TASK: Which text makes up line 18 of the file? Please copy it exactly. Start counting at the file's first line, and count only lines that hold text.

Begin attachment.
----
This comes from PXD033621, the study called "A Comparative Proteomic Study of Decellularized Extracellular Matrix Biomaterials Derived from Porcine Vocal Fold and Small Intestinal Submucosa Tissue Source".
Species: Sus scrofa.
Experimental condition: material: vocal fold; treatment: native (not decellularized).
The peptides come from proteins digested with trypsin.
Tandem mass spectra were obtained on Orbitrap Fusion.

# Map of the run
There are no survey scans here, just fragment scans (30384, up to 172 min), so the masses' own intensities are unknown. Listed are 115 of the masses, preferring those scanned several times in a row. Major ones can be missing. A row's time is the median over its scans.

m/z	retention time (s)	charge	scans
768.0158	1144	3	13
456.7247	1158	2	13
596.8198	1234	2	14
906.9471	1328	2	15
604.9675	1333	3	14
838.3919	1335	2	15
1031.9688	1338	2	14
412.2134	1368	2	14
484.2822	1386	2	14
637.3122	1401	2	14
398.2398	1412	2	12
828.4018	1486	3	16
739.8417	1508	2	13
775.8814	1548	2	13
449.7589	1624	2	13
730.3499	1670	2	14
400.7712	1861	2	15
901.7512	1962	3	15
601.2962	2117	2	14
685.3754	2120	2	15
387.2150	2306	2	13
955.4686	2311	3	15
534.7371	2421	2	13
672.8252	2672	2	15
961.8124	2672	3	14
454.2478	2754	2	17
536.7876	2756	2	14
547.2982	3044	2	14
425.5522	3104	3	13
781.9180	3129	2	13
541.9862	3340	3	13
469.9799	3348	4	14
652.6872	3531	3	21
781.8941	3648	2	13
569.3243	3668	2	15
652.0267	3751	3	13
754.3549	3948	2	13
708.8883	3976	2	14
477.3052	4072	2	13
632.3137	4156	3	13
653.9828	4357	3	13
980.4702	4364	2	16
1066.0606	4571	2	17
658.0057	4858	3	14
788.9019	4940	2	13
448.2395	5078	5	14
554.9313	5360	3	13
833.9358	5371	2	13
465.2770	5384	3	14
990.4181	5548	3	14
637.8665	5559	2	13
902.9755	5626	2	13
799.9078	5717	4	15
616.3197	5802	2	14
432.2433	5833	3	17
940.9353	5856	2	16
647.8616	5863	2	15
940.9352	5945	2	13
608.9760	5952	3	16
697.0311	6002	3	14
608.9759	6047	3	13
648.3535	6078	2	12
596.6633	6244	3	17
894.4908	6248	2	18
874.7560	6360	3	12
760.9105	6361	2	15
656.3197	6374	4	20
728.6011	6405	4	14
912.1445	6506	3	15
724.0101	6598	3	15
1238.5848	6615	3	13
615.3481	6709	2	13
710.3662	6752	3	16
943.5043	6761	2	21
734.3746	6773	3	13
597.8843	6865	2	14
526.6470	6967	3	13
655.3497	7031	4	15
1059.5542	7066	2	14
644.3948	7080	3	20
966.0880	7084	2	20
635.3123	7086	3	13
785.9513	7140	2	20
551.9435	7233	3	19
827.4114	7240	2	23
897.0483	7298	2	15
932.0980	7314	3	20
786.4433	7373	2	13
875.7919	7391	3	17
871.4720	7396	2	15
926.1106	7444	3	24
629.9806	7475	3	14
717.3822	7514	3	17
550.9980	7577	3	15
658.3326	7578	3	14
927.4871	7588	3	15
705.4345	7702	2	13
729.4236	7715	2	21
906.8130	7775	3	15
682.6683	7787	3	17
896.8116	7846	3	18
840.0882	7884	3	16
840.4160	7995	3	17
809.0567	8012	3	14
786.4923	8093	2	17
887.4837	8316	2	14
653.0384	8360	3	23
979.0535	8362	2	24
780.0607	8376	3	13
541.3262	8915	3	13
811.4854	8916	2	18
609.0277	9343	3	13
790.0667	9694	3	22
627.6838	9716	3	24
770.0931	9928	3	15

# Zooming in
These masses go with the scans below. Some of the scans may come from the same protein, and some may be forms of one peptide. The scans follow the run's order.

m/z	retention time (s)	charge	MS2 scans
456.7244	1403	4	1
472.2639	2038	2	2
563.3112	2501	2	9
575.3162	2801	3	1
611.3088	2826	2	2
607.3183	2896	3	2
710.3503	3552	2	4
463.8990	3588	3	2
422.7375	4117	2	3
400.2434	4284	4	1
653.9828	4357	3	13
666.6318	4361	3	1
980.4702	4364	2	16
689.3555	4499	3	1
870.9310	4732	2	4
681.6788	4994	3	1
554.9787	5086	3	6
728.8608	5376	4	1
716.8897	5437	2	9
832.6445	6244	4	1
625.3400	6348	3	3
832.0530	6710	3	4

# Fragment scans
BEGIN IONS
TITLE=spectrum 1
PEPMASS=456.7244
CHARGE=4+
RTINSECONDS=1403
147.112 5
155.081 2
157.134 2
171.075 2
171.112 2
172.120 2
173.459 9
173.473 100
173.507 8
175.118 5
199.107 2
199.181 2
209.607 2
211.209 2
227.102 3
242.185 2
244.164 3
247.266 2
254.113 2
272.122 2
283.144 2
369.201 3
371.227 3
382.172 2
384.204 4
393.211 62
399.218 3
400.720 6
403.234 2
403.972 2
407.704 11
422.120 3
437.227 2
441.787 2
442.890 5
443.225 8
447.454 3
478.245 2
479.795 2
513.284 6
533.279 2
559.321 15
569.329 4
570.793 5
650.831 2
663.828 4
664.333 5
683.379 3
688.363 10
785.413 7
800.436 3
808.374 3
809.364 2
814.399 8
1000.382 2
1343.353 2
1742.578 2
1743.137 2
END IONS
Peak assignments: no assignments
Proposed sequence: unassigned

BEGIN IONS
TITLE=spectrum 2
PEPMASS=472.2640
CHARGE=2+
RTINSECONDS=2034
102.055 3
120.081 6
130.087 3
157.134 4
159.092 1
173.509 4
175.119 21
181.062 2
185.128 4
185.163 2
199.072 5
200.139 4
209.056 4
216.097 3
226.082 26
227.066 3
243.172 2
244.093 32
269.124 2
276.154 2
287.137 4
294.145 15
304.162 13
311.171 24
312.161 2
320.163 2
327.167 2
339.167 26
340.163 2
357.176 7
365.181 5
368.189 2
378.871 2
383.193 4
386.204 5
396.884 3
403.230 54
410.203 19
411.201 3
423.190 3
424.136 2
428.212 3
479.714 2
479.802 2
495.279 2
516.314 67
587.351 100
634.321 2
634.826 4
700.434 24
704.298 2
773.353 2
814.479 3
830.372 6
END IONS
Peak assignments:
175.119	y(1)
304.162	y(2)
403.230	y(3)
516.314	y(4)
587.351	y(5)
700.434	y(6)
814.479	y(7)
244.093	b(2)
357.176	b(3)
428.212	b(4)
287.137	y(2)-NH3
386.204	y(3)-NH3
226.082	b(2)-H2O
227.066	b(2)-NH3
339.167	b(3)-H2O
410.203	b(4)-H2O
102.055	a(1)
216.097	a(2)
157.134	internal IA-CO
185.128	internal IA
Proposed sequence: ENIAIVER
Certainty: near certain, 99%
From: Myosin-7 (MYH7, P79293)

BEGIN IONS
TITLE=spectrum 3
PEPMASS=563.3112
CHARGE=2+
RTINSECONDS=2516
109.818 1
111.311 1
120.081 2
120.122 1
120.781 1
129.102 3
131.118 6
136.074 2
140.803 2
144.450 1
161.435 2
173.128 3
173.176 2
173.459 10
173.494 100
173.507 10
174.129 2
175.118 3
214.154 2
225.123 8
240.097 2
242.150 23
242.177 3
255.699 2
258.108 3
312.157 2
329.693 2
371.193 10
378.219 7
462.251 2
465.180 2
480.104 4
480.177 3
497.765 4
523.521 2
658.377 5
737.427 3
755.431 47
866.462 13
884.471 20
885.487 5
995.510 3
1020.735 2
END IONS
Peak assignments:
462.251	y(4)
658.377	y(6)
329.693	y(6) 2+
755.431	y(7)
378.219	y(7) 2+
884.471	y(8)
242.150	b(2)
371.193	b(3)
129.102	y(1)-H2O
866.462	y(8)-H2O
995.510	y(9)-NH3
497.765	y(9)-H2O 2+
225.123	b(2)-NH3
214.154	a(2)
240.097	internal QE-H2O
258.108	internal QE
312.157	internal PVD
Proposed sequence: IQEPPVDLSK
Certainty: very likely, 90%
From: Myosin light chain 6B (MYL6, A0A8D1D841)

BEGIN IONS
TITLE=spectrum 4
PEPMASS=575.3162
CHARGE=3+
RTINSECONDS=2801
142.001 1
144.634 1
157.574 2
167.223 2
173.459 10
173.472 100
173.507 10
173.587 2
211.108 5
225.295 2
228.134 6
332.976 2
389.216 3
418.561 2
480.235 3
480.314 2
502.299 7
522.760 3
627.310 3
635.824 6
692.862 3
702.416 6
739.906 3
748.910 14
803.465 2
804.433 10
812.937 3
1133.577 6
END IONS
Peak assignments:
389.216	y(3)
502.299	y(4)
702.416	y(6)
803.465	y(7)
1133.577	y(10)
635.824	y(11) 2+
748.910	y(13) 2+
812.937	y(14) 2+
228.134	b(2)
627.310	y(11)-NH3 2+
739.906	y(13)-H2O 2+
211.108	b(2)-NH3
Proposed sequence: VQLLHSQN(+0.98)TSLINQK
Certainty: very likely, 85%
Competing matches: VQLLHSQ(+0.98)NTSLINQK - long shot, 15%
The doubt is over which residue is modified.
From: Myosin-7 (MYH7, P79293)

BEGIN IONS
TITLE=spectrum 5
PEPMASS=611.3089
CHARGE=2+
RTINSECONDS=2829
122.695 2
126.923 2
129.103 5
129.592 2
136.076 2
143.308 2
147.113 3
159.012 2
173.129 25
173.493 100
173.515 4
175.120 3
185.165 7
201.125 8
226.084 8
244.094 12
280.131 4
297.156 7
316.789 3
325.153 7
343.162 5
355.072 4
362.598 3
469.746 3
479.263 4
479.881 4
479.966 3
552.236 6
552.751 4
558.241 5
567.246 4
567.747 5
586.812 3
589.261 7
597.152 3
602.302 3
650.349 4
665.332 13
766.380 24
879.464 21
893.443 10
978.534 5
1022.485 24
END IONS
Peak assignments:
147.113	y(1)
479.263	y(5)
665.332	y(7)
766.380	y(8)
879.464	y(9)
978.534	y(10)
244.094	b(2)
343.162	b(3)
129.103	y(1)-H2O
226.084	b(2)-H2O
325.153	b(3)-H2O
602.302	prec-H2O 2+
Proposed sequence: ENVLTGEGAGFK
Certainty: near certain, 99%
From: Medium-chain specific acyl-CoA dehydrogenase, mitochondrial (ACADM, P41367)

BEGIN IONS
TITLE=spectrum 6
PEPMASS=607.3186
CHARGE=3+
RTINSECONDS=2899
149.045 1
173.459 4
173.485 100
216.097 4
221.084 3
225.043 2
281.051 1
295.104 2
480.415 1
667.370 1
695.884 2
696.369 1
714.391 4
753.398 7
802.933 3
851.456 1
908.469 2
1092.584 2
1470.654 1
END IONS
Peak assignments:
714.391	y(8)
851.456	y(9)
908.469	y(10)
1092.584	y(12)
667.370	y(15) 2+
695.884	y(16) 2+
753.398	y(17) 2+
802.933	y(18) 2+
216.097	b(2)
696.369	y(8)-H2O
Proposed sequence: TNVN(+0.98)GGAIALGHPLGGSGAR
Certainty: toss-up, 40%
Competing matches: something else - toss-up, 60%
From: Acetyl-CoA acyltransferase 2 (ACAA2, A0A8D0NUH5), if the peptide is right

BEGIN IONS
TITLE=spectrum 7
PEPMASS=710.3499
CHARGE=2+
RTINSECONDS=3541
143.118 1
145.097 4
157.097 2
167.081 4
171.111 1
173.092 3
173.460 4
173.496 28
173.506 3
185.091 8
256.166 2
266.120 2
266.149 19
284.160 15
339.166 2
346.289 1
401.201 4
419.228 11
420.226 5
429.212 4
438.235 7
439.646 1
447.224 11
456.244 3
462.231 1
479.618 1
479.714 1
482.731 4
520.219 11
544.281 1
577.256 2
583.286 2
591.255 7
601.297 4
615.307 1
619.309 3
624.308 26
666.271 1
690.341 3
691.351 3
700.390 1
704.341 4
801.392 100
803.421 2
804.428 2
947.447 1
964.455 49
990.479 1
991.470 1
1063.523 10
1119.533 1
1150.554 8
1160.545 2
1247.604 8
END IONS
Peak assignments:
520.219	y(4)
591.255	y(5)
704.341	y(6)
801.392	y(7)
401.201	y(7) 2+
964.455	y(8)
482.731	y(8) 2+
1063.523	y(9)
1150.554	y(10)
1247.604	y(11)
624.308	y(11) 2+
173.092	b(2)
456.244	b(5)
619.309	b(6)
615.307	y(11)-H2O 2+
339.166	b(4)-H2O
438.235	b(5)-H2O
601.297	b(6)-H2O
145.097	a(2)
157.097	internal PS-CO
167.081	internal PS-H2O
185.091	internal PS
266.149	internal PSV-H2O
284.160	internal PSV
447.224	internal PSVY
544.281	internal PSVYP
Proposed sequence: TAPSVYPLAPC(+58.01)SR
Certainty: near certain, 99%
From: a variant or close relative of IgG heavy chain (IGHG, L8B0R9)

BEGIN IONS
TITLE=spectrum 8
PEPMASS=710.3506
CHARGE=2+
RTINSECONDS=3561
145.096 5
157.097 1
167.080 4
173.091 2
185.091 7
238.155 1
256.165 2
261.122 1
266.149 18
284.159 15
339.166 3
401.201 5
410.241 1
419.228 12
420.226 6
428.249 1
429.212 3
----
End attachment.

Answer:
637.3122	1401	2	14